My first child was born before I could really get into the amount of vaccine research out there. I was forced to operate blindly. I questioned the vaccine schedule, I questioned my doctors and I questioned vaccines in general (I’m a scientist, would you expect anything else?). My first child was born at the start of 2010, when Wakefield’s MMR paper had yet to be officially retracted. Every instinct in my newfound maternal arsenol of instincts screamed NO, don’t vaccinate! But years of studying microbiology challenged these instincts and I eventually went with some sort of delayed vaccination schedule.
Then my pediatrician handed me a book, titled Deadly Choices. It was written by Paul Offit, pretty much the foremost leader of vaccine research in the world. After reading this book, I was reminded that as a scientist, we look to logic for making our decisions. We question, gather evidence, analyze that evidence and attempt to draw logical conclusions (Note: there is nothing in there that says trust). So I poured into vaccine research. Luckily it didn’t take long to realize that there is overwhelming research supporting vaccines and the vaccine schedule as it stands. I mean just go to the library and look at Vaccines, 5th Edition. The weight of that textbook speaks volumes.
But wait, Offit is a scientist and doctor that develops vaccines. He is a person and he has an agenda. Why would I trust him and his book? Well first of, I don’t trust him and I didn’t trust his book. His book reminded me to search for logical reasons when making a decision. When it comes to vaccinations, the absolute only logic comes from looking at the evidence, all the evidence and weighing that evidence. This is a hefty undertaking and slightly more work than relying on the anecdotal stories the anti-vaccine movement throws at us. I went to the research and read that research and started writing blog posts to disseminate my new understandings. I emailed Offit and talked with him personally. I read many chapters in the Vaccine textbook and I came to a logical conclusion that the evidence is there to support vaccines.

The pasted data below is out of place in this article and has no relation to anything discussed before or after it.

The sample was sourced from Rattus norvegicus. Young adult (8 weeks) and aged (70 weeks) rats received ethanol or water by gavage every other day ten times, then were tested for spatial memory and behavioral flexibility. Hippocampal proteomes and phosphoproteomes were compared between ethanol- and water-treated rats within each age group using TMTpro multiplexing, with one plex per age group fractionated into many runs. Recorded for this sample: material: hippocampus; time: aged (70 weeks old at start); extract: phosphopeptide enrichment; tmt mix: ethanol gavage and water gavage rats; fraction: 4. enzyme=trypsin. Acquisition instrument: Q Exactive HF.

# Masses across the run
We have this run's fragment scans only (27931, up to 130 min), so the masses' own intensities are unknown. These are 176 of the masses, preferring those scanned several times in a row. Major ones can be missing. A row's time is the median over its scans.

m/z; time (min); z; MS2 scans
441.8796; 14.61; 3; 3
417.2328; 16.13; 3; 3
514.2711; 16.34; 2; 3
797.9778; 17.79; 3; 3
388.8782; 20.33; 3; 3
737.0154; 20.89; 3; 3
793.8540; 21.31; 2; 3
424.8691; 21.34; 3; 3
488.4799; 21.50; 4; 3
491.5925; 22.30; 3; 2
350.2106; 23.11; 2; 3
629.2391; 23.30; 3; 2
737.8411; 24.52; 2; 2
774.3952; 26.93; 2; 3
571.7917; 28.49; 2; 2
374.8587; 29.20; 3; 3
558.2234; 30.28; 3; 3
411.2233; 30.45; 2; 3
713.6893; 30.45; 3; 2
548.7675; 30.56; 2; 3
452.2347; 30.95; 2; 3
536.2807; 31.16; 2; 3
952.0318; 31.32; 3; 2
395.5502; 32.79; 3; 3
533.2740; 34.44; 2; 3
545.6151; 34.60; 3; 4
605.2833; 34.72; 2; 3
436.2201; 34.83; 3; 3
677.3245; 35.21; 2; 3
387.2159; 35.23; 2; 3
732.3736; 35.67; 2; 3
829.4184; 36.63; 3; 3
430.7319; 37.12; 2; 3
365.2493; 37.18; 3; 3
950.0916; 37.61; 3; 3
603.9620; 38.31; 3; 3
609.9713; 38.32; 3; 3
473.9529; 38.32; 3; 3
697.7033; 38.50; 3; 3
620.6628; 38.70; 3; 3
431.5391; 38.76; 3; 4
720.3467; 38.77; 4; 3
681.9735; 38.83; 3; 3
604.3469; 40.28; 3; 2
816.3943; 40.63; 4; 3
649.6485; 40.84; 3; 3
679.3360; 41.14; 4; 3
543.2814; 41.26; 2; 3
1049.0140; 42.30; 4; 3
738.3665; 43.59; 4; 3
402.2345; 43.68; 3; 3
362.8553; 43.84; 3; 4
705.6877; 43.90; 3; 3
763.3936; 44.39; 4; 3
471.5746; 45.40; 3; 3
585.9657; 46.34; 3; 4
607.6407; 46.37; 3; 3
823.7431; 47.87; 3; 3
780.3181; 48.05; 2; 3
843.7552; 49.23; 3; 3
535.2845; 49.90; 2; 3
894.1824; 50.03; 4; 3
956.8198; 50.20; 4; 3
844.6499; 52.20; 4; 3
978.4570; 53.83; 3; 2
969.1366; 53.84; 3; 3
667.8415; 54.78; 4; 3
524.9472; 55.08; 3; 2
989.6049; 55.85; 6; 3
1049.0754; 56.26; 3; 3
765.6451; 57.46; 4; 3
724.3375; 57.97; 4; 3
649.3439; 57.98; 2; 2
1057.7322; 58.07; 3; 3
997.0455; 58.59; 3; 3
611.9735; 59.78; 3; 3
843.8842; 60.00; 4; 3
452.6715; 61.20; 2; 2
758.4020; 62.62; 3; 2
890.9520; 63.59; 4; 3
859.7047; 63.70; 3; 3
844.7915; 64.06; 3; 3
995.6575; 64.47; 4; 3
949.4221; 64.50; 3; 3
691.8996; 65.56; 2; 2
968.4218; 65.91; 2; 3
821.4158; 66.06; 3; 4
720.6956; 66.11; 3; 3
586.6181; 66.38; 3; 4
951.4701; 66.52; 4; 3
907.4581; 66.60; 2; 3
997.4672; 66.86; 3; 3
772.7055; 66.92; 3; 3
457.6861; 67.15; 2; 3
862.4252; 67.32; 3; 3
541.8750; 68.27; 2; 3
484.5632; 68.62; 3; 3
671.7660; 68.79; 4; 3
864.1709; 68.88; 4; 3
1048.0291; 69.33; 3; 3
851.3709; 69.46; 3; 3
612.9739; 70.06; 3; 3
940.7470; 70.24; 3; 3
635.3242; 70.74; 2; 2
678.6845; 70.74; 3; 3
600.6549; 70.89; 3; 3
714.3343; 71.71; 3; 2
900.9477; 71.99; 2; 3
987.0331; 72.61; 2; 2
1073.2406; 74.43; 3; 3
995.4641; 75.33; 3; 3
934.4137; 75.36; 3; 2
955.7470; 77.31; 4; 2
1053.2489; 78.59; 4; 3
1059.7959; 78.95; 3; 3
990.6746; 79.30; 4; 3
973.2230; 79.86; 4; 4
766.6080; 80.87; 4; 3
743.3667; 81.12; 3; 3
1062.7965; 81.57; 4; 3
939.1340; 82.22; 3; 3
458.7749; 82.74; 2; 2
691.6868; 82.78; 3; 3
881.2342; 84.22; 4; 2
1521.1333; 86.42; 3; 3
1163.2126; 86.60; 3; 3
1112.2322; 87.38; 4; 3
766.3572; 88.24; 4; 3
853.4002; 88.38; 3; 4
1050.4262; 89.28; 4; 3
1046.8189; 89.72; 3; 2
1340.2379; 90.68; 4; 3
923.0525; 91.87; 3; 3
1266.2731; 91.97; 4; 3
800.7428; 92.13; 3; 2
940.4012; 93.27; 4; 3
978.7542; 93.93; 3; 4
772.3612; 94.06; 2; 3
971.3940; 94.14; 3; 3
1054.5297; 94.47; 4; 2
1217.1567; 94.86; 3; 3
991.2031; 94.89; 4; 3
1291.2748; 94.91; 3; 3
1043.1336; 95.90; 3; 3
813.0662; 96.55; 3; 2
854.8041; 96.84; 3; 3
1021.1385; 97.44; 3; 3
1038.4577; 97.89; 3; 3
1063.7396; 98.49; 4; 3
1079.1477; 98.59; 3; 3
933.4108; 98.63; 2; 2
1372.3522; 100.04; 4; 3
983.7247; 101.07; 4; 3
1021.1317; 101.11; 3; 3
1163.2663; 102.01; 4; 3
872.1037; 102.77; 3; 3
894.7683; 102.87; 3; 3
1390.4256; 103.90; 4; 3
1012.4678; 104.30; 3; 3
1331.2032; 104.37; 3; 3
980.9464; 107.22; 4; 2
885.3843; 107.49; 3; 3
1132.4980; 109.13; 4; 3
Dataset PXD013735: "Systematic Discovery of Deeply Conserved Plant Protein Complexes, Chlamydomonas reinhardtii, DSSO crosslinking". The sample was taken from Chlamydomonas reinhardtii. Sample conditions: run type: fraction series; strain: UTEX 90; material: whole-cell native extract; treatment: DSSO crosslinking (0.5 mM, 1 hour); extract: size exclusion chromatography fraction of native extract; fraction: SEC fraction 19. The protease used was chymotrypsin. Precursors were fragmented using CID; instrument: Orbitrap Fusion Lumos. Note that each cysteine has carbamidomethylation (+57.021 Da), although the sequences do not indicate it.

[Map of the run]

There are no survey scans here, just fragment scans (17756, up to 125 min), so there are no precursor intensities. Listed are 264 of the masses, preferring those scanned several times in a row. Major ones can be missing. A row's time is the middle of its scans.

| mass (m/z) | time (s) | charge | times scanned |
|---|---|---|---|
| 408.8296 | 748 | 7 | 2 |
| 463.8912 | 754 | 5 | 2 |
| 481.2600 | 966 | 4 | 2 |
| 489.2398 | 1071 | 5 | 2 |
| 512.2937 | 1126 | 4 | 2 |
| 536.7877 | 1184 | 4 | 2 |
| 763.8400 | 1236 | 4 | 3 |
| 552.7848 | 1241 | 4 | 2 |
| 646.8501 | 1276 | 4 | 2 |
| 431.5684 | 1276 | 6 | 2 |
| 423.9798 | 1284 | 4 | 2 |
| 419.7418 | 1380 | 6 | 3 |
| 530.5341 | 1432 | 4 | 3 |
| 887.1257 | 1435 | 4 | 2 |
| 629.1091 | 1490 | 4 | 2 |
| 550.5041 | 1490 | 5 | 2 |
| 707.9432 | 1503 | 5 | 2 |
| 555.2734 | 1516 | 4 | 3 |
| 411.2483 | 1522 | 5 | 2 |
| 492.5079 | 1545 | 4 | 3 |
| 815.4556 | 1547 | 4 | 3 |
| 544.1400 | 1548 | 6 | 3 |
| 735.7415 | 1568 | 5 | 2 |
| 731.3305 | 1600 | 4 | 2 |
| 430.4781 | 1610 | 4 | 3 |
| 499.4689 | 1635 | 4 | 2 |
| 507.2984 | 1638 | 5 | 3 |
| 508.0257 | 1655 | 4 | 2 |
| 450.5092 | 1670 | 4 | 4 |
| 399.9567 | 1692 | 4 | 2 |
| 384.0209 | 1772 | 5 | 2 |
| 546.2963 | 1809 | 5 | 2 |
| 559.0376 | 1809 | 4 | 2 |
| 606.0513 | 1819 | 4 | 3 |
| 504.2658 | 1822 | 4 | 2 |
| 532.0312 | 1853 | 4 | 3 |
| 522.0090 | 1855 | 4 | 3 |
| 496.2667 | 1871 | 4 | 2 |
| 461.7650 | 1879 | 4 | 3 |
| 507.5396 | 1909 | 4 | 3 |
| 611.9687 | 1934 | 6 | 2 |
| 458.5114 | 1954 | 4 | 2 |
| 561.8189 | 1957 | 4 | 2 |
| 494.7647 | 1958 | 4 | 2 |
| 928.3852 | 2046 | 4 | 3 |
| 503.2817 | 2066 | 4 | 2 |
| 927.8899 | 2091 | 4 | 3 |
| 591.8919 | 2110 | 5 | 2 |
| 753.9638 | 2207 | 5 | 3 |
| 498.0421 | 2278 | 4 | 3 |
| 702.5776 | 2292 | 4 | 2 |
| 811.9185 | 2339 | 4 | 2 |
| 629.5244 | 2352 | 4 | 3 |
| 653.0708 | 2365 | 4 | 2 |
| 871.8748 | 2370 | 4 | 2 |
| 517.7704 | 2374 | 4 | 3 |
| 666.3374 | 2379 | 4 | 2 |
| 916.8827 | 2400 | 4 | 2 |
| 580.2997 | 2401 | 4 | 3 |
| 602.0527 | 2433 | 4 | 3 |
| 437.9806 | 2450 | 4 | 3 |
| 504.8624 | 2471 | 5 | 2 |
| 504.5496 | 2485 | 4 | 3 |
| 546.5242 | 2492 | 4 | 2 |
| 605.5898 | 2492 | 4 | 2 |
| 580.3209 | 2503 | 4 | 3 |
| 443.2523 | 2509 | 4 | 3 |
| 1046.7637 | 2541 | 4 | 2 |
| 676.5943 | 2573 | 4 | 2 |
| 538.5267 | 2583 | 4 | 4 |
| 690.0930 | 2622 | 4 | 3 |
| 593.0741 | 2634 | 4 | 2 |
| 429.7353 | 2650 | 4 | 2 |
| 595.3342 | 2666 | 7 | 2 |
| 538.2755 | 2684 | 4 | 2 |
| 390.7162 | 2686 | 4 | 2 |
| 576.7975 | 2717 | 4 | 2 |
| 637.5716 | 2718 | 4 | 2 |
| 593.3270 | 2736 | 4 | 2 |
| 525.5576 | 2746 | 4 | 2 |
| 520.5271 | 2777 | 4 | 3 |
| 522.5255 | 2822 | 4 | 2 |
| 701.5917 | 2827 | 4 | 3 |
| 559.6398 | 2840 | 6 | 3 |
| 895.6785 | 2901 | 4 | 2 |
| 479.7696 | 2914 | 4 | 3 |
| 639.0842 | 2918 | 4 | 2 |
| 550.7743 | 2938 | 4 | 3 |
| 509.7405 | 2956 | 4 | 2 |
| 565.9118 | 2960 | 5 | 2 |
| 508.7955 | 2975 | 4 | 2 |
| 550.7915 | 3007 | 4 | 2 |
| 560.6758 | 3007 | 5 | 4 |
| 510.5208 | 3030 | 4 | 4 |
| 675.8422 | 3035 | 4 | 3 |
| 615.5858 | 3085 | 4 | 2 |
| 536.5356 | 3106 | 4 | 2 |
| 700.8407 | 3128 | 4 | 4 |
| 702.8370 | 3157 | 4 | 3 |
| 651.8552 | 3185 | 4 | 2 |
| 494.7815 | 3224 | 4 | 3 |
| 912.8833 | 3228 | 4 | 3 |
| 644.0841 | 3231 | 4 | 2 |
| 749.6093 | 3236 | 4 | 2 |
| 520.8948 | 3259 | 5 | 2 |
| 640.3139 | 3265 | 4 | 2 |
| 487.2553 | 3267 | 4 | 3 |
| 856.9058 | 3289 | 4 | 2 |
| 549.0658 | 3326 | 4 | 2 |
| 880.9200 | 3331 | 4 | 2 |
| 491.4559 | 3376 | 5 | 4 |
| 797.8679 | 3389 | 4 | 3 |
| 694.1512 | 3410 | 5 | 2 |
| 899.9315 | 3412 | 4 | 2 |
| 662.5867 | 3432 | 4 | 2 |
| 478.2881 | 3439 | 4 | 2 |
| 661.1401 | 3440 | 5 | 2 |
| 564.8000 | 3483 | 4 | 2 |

Some people will say that Offit works with the pharmaceutical industry to develop vaccines. Naturally, this suggests a logical reason to distrust the man, distrust the research and distrust vaccines – I do not disagree. But wait, let’s get more information about Offit before we jump to the conclusion that Offit’s agenda is something akin to sinister. Offit is playing a large role in the rotavirus vaccine development. Rotavirus is the virus that leads to severe diarrhea and dehydration that kills a half million (450,000-600,000) children every year, worldwide. But, get this, the consequences of this disease are not felt here in the United States. It’s felt in some of the poorest countries of the world. This vaccine will most likely be donated to these countries. Does this man seem to have an agenda to make money by his rotavirus vaccine? The evidence suggests otherwise. No, I have to conclude that this man has an agenda to help people.
Feelings of distrust are in all of use and as I argue, possibly the strongest in a new mother. We can’t hide those feelings and certainly, reading an article about a scientist that trusts other scientists is not going to change those feelings. No the only way to conquer distrust is to search for truth. And the only way to search for truth is to turn to logic. So to moms everywhere strive to look for logic in things. And when it comes to vaccines, the evidence points to vaccinations. Trust me.